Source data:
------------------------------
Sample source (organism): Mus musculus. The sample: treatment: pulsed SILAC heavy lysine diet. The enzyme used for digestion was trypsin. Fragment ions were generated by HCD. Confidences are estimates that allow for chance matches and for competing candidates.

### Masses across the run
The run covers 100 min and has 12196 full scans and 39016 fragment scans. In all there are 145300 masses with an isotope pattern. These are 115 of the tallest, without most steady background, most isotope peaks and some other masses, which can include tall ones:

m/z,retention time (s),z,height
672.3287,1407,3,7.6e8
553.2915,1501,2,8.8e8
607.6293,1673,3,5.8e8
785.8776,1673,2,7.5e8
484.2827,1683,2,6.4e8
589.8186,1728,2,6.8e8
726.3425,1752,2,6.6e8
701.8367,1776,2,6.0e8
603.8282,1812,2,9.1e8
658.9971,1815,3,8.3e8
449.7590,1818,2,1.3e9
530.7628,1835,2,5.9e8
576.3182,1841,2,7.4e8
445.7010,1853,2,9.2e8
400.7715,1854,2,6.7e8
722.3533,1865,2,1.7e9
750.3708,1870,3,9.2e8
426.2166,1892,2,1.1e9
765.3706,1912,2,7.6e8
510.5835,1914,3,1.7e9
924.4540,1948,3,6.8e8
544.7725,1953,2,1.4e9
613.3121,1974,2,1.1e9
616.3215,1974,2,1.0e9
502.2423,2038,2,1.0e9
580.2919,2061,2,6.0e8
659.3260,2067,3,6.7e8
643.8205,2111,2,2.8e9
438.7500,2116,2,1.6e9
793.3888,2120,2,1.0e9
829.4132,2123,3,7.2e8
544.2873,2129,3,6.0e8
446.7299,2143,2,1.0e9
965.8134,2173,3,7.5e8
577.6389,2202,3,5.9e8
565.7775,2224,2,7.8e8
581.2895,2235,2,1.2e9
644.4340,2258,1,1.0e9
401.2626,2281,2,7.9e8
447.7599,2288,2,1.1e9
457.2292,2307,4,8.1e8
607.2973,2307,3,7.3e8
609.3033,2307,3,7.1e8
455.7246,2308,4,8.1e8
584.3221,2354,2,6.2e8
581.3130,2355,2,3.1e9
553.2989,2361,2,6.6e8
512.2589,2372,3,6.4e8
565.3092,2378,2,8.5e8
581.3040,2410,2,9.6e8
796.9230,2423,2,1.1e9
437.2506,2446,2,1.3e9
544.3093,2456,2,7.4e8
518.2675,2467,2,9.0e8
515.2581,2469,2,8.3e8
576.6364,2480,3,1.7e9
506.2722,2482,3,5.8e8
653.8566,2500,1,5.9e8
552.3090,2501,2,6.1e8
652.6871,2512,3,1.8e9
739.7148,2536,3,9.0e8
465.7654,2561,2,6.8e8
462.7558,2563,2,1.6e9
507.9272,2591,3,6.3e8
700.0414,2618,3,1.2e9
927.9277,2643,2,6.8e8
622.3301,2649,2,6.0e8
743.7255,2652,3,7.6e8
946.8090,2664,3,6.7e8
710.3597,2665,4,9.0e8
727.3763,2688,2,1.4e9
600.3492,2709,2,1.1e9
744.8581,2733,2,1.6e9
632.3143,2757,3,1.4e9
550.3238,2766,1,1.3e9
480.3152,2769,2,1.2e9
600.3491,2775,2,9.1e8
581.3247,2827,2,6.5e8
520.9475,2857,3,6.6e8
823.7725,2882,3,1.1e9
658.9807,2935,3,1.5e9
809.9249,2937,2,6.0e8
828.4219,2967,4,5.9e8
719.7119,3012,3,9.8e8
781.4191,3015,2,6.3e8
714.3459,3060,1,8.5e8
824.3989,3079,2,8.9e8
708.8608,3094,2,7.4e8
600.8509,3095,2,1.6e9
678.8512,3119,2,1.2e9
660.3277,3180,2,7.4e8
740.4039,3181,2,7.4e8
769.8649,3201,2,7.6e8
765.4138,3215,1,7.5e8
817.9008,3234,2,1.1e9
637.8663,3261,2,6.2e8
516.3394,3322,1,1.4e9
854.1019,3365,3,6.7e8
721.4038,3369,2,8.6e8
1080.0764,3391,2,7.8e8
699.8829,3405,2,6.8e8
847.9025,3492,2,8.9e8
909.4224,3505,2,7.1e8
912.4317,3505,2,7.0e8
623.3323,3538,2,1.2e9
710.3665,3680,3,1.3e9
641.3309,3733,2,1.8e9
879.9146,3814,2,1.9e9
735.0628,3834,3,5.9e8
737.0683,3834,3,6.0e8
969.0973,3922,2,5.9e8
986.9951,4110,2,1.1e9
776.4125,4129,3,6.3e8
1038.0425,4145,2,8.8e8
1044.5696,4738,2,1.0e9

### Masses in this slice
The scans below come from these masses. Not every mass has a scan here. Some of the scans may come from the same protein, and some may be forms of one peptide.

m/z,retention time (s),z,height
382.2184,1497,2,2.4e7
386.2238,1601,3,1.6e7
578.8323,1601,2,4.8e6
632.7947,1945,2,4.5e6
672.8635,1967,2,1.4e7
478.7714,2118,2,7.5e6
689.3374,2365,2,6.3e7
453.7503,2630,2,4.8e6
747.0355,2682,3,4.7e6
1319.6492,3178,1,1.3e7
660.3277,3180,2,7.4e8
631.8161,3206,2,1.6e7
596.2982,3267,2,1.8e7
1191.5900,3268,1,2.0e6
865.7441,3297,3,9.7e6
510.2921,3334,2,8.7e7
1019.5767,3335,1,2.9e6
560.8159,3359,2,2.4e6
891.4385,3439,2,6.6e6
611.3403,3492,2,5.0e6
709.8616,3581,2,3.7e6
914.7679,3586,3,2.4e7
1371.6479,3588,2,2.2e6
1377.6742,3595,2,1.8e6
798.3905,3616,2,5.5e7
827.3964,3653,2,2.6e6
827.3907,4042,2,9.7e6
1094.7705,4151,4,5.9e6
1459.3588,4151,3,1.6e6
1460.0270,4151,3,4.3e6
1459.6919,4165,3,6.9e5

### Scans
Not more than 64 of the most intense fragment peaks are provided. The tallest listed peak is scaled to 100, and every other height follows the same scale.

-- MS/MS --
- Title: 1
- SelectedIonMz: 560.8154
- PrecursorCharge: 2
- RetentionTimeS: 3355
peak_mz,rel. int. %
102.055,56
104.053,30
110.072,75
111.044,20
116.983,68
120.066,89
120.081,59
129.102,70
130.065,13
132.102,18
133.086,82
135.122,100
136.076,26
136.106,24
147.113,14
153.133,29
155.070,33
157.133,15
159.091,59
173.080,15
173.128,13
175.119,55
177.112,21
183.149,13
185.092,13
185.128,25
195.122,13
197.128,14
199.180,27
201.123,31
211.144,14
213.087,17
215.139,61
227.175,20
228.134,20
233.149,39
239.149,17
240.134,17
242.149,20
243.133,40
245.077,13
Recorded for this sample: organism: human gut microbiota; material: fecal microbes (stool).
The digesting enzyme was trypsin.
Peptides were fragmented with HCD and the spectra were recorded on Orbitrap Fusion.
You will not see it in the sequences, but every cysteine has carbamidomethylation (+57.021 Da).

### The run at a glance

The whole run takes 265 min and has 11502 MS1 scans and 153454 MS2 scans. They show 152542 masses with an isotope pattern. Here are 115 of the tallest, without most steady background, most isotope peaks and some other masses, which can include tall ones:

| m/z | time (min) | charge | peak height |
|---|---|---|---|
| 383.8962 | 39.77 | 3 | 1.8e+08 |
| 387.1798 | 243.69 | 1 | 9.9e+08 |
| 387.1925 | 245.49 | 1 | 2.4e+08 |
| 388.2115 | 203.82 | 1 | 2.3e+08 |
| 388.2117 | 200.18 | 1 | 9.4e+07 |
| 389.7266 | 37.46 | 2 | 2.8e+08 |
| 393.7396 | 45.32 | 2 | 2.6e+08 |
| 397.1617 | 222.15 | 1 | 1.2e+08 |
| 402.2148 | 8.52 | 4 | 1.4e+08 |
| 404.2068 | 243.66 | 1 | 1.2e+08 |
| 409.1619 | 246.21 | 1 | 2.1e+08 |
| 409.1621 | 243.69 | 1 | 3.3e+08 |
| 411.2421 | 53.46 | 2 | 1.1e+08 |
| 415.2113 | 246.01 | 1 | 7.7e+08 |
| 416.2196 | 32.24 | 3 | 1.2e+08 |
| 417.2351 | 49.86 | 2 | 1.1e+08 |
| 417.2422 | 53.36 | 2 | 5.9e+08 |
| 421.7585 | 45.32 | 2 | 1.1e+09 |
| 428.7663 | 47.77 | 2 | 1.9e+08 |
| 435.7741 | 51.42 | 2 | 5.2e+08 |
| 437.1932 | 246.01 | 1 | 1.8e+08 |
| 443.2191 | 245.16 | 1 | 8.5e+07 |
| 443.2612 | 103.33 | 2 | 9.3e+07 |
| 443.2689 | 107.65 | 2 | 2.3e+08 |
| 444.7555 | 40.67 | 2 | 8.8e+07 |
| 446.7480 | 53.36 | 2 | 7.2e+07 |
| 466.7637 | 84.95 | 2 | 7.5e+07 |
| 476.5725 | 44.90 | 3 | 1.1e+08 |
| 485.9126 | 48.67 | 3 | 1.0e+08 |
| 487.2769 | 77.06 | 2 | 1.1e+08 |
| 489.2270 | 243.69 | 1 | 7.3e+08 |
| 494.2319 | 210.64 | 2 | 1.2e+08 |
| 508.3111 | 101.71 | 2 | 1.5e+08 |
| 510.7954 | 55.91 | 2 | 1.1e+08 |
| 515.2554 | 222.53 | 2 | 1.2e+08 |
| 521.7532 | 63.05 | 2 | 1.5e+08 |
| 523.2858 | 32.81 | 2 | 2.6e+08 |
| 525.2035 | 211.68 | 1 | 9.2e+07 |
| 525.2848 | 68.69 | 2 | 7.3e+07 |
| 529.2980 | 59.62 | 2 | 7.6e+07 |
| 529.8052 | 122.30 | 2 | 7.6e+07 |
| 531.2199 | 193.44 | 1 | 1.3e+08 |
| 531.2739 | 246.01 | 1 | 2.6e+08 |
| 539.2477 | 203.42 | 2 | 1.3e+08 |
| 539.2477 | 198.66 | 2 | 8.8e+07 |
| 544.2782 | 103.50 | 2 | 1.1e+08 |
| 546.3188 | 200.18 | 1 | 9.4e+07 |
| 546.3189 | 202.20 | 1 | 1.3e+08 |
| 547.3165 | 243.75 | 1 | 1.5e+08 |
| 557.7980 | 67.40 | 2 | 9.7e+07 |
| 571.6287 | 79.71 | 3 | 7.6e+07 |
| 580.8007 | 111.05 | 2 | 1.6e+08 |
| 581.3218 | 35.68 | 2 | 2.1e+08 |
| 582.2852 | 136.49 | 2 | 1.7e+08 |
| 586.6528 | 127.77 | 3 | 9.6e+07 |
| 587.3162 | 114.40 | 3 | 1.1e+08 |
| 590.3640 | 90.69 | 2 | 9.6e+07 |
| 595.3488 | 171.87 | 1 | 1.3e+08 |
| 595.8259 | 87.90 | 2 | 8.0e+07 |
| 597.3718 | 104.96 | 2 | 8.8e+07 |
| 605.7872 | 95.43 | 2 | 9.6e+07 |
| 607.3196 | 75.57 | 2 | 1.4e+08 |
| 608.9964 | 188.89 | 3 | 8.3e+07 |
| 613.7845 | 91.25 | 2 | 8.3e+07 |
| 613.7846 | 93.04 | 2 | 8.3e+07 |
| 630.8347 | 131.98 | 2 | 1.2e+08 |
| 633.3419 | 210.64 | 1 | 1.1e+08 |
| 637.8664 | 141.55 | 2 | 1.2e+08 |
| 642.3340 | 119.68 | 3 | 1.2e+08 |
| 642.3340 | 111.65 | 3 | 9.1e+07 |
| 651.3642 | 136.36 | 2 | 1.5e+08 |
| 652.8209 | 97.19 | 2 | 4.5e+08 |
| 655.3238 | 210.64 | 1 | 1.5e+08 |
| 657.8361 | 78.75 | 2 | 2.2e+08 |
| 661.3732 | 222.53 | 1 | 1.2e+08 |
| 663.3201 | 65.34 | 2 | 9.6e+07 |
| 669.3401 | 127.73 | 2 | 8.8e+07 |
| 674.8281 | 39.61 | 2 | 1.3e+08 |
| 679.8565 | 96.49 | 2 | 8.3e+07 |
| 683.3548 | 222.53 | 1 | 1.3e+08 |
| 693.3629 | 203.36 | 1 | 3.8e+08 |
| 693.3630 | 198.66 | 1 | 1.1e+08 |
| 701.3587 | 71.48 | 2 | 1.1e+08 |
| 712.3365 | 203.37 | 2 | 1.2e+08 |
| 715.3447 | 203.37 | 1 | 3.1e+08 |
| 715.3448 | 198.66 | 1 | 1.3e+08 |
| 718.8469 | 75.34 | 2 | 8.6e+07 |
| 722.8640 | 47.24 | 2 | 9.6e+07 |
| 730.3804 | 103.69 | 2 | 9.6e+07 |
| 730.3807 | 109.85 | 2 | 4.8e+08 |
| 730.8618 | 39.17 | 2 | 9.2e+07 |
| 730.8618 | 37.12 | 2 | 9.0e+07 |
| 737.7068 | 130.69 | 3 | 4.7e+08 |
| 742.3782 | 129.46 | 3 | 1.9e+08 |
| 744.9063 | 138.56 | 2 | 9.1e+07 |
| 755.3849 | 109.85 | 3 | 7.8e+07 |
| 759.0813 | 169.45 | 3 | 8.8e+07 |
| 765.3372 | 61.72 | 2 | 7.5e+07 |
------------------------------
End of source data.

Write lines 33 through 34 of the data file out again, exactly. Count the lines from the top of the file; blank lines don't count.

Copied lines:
438.7500,2116,2,1.6e9
793.3888,2120,2,1.0e9